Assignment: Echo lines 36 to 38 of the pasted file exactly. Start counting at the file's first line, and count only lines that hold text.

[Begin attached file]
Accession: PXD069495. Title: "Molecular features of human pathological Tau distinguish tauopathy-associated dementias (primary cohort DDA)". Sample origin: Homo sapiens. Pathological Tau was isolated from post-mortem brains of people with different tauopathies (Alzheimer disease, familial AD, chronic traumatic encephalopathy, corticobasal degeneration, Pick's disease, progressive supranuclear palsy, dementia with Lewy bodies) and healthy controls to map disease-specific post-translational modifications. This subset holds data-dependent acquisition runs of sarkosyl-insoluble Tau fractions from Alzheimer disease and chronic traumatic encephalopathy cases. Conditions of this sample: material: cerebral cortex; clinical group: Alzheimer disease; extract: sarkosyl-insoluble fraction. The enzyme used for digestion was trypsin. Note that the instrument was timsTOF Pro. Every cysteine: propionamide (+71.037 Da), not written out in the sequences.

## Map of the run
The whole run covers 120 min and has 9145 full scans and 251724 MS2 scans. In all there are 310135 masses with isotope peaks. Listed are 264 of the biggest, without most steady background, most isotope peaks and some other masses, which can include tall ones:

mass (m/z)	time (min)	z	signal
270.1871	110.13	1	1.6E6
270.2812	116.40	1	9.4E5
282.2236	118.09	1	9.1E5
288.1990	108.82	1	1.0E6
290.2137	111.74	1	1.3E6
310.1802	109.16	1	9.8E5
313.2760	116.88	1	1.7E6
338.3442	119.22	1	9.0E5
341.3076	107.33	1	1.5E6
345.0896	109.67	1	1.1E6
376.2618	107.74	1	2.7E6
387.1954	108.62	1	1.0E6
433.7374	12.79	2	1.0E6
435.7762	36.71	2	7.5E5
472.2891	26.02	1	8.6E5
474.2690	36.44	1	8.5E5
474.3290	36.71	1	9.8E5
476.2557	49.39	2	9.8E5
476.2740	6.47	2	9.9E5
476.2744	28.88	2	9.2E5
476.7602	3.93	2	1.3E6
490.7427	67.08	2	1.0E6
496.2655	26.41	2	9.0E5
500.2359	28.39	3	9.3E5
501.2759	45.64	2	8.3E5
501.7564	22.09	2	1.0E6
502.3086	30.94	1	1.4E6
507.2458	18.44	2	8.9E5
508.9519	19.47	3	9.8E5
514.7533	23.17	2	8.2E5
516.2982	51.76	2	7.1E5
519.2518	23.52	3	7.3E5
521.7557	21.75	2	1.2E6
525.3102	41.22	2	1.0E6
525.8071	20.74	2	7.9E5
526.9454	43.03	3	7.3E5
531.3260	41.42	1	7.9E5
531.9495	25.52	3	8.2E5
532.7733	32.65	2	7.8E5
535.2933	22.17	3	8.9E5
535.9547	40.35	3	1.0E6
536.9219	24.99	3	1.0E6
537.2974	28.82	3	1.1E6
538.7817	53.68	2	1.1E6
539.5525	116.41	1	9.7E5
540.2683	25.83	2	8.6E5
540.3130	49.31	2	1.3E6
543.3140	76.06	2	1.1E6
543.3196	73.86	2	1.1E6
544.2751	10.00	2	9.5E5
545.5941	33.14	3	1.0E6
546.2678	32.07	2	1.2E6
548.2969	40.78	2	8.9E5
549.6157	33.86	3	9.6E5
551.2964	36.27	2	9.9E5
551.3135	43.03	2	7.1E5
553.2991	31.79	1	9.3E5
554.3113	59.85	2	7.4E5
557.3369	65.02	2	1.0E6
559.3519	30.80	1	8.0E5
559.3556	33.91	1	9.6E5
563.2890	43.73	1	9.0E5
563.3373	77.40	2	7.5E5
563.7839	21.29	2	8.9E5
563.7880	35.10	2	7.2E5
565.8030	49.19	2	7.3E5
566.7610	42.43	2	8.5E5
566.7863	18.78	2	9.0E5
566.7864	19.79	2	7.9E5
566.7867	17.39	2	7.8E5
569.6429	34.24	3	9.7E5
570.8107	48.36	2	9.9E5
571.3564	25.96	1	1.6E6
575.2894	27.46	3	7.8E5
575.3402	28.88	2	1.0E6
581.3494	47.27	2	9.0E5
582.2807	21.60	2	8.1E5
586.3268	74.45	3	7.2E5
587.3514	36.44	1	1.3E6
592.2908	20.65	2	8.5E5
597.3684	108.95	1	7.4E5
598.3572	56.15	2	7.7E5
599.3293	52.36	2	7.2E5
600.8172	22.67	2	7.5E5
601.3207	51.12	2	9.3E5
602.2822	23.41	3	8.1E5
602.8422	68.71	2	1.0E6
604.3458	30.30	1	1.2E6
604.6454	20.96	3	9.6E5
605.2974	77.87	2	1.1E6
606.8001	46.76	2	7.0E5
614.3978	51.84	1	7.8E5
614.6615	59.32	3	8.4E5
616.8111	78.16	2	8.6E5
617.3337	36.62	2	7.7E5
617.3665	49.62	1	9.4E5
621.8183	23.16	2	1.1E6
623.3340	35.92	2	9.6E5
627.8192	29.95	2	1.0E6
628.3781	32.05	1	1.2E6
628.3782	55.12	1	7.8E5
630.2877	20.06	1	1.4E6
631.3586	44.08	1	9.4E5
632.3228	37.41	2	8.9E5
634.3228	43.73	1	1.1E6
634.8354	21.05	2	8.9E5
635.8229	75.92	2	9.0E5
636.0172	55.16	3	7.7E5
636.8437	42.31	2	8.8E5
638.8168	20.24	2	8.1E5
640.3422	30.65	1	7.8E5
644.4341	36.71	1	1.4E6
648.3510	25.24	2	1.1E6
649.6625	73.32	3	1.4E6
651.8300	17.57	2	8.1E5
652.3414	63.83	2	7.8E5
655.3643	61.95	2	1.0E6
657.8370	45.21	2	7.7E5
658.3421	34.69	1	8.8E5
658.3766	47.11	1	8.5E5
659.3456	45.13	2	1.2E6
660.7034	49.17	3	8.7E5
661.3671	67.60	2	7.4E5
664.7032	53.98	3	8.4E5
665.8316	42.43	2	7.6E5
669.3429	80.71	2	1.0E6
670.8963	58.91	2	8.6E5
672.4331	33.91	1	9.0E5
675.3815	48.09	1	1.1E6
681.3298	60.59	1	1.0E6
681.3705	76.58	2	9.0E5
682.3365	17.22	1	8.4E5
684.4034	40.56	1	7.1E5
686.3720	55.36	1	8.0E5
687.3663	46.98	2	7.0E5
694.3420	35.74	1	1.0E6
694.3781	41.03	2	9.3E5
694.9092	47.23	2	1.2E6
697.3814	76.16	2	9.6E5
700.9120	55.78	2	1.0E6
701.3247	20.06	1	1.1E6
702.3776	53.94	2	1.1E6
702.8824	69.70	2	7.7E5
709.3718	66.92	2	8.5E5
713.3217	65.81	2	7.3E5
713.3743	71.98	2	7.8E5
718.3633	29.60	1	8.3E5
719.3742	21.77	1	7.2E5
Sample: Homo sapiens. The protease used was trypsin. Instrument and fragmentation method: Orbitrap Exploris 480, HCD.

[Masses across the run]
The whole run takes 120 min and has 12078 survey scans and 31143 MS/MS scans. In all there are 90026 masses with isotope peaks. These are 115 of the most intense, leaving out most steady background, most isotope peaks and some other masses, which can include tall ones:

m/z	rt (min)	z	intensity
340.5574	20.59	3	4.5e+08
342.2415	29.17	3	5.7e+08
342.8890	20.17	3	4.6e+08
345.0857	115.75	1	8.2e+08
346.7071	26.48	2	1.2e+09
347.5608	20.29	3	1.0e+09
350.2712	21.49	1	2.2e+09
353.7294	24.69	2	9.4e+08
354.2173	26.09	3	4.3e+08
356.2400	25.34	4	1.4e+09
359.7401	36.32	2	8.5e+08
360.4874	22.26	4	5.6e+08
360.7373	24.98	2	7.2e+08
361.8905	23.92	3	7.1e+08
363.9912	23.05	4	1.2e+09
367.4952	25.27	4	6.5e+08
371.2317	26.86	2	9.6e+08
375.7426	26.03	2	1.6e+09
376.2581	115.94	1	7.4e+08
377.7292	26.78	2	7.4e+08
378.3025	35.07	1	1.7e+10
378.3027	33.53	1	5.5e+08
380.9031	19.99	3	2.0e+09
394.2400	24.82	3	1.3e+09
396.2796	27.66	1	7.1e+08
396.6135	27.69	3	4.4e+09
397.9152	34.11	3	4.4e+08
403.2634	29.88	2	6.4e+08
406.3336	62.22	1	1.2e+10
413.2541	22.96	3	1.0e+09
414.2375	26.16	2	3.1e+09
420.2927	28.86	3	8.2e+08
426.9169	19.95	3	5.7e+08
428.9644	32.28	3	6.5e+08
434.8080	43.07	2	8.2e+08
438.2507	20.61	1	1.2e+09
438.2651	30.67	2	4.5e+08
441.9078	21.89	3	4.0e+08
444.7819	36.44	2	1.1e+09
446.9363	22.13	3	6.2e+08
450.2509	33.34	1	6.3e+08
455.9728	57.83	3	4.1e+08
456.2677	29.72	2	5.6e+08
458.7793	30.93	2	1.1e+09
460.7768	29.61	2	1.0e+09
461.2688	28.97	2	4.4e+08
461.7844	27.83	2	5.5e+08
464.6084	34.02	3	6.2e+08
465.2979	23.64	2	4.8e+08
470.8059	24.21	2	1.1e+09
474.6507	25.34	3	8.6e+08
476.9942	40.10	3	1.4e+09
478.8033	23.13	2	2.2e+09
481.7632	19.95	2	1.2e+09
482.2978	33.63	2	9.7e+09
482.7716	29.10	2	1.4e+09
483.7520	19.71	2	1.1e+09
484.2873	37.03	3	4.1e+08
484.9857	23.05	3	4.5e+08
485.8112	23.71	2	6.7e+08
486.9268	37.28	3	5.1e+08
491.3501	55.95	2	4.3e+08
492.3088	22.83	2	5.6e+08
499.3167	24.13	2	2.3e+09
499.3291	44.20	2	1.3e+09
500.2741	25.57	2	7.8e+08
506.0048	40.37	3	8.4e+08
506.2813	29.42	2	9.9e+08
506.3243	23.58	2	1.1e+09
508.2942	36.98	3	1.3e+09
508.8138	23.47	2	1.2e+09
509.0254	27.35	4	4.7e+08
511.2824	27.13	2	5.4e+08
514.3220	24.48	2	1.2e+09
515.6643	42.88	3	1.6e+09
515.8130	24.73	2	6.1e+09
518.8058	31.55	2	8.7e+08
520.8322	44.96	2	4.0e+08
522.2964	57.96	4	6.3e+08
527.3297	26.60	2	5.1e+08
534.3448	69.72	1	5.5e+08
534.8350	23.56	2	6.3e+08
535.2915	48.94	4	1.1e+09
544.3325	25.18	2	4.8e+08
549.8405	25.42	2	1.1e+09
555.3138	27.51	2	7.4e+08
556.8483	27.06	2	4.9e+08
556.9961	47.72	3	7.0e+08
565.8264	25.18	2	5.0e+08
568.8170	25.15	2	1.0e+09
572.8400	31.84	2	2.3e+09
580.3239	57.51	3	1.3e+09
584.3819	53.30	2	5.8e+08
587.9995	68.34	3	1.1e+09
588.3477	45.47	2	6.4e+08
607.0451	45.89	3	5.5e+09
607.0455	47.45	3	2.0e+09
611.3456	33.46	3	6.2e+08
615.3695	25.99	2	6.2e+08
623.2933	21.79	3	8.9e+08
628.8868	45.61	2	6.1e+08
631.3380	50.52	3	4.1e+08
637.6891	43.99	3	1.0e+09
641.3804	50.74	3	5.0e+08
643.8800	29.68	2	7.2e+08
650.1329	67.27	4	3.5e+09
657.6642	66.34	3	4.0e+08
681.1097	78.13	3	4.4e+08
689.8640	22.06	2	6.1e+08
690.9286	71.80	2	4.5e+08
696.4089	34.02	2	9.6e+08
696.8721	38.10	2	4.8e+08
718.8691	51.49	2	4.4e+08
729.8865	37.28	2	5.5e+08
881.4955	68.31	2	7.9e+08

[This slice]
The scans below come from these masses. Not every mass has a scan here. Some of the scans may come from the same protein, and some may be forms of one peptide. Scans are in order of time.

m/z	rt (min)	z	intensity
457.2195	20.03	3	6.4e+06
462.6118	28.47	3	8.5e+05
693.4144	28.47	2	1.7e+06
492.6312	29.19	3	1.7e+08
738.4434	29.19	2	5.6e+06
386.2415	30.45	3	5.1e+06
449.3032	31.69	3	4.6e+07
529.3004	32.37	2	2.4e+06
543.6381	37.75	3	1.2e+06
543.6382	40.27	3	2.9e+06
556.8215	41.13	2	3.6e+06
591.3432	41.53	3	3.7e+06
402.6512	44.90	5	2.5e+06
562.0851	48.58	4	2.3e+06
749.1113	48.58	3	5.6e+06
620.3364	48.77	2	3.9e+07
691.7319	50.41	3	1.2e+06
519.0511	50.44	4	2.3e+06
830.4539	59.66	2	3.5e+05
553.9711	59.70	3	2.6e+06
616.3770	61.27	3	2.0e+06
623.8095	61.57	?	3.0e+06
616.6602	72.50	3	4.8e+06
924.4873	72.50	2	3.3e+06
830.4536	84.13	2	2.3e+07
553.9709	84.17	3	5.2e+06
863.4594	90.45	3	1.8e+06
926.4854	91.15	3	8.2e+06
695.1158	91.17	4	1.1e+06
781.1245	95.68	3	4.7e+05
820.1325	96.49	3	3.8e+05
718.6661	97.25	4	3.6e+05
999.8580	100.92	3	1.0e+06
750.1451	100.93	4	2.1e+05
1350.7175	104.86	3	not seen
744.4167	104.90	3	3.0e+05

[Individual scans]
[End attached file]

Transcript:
519.2518	23.52	3	7.3E5
521.7557	21.75	2	1.2E6
525.3102	41.22	2	1.0E6